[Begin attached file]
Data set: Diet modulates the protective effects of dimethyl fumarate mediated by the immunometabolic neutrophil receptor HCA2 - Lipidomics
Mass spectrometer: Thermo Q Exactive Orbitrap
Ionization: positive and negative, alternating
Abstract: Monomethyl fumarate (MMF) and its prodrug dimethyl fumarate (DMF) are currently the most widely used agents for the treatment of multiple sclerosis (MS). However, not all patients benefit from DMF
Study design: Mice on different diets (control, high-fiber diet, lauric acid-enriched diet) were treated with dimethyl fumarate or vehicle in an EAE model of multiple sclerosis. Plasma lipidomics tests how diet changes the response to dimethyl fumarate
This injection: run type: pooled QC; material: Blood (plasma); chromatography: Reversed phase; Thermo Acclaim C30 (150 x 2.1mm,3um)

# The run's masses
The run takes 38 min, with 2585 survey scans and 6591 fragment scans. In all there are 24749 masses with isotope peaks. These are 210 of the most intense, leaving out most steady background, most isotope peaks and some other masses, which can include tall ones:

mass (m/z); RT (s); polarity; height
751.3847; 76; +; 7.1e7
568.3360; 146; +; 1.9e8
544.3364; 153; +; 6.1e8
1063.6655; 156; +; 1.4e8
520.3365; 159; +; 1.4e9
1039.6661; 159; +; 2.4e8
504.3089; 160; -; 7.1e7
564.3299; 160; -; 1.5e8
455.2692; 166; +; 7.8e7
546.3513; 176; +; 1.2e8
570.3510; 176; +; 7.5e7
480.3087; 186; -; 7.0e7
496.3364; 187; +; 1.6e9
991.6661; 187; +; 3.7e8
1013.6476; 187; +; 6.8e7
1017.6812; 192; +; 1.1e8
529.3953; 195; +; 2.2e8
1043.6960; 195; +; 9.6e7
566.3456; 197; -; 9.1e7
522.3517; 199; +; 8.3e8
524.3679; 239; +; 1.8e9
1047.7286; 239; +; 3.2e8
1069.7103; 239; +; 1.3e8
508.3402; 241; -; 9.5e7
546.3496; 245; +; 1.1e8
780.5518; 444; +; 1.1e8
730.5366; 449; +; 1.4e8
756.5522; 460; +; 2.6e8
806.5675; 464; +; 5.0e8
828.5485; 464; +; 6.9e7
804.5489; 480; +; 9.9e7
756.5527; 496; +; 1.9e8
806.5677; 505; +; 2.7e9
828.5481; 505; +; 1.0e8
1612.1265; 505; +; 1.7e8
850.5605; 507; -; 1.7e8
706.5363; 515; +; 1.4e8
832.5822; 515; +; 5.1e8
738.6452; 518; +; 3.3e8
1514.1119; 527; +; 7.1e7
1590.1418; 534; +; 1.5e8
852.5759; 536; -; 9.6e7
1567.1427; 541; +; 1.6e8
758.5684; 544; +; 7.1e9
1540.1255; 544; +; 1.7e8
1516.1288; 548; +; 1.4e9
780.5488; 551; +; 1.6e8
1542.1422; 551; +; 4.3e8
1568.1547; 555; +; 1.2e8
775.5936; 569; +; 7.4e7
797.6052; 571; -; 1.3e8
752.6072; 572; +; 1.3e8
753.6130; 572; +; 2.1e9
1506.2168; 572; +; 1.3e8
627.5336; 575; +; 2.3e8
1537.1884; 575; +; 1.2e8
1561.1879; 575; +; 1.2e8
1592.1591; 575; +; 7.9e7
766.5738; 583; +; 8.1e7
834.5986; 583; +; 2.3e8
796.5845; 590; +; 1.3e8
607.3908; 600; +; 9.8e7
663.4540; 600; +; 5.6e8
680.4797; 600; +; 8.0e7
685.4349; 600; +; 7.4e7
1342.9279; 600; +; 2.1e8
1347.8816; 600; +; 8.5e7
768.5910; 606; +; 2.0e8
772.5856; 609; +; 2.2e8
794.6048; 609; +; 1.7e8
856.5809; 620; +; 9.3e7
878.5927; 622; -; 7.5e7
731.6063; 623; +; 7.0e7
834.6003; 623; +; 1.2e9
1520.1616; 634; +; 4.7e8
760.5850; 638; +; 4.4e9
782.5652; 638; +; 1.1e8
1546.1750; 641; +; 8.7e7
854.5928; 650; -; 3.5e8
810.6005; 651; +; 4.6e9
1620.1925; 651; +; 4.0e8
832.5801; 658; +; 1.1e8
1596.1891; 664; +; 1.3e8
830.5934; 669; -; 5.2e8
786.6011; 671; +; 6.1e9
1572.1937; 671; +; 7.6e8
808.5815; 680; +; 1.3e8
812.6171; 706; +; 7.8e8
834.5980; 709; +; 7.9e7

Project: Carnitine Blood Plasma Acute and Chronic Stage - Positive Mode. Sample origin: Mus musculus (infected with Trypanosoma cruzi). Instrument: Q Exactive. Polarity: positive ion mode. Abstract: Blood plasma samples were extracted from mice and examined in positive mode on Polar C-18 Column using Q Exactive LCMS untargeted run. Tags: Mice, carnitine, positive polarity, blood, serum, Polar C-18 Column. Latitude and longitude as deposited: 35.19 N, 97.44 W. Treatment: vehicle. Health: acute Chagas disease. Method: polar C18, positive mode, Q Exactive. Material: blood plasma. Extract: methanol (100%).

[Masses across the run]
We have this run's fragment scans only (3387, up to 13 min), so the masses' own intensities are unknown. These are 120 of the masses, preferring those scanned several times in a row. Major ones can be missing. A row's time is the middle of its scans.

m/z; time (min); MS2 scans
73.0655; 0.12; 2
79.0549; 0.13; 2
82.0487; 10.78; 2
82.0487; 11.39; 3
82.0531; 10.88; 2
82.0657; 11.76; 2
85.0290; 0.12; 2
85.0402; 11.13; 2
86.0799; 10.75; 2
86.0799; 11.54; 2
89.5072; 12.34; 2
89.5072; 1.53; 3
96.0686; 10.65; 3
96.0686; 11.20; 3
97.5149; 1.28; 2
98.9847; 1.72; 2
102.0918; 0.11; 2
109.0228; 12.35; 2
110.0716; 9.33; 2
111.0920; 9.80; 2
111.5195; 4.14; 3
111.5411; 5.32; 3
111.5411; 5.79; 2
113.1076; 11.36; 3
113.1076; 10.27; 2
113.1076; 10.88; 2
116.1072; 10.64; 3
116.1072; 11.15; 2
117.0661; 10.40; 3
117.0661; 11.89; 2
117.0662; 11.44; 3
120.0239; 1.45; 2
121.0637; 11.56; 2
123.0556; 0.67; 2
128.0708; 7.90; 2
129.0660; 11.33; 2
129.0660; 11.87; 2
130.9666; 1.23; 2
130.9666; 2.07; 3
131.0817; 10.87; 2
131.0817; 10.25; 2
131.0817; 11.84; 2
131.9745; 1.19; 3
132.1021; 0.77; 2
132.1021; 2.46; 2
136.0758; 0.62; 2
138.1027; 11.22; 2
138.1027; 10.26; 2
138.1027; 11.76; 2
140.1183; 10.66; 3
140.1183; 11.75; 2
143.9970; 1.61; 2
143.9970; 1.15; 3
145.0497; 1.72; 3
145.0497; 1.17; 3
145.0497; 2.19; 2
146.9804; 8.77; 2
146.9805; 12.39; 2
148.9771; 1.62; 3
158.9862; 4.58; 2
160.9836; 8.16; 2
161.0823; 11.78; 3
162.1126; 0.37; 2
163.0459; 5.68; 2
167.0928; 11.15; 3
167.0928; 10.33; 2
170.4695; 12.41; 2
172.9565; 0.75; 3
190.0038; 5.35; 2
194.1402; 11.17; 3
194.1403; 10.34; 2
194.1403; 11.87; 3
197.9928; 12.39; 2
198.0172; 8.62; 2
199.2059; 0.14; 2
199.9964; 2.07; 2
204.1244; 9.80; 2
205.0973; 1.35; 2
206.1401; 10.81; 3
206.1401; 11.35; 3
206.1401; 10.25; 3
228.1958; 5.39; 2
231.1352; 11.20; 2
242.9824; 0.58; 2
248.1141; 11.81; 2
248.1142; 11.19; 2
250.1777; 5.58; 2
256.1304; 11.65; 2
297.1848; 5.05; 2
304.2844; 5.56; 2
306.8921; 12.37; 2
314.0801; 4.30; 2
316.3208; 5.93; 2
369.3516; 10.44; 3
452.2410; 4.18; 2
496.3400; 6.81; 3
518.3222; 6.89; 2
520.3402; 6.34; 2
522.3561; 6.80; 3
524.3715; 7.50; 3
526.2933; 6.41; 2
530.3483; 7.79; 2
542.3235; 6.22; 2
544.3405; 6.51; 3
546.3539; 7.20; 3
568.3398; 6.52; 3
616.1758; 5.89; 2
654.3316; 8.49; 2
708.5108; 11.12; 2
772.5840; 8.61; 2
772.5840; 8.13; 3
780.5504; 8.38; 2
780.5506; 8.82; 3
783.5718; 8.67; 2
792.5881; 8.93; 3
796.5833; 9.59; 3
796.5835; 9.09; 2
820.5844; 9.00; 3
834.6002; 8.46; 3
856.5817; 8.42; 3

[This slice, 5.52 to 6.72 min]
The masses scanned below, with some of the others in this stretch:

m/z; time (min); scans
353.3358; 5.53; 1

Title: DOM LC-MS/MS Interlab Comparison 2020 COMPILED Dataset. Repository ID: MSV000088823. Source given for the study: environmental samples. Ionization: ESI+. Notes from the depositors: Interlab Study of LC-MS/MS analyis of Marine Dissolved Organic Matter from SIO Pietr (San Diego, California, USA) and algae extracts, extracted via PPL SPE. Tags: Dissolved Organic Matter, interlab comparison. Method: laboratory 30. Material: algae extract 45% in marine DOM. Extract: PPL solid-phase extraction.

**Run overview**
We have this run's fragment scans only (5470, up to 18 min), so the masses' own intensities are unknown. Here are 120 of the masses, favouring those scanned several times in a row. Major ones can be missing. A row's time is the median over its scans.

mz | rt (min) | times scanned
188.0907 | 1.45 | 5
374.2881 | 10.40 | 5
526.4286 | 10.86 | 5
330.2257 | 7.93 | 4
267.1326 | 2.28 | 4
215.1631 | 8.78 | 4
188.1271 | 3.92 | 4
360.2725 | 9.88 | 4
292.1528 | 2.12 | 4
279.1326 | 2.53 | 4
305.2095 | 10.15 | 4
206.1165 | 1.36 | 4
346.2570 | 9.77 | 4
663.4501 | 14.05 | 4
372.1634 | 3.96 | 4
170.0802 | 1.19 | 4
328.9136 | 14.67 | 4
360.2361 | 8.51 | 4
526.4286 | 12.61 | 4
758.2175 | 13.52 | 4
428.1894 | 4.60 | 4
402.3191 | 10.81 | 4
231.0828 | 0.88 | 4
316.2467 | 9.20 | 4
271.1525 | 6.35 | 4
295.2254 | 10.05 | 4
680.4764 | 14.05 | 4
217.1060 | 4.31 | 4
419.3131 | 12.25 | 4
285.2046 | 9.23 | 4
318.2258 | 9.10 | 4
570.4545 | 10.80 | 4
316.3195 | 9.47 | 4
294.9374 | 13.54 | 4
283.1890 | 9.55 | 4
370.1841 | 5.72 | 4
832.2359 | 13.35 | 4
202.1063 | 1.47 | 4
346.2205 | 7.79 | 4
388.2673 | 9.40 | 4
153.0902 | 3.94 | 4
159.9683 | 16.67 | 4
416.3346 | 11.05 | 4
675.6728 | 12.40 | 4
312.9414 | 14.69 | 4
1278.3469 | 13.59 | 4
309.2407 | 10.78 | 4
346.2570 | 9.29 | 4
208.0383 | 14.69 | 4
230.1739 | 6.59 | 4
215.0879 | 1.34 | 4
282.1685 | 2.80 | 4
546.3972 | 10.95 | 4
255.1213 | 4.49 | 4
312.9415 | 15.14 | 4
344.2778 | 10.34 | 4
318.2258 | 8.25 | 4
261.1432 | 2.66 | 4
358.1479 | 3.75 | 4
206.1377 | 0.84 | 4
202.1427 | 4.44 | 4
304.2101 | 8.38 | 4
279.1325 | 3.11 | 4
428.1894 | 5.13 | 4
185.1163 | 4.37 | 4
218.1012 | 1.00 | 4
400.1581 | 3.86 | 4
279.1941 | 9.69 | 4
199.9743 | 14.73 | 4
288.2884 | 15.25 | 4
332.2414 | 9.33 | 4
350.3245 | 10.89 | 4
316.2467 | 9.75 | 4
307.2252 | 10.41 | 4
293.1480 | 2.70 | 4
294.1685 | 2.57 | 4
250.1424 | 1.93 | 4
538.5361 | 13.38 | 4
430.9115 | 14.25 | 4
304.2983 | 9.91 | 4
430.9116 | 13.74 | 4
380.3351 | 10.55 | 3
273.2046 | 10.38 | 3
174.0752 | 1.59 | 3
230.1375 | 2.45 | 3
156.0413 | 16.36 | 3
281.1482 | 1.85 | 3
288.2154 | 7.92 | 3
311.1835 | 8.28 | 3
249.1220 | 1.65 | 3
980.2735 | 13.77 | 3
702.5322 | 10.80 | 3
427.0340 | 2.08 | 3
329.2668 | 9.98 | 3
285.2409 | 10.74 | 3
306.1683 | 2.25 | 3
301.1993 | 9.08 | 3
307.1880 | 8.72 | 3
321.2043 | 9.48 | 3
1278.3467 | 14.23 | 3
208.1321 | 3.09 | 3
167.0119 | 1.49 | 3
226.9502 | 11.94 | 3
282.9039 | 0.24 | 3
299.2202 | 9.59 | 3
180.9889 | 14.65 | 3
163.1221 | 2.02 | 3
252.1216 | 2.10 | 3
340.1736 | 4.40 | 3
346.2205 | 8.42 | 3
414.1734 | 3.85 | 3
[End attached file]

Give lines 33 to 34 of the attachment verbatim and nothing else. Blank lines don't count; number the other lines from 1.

508.3402; 241; -; 9.5e7
546.3496; 245; +; 1.1e8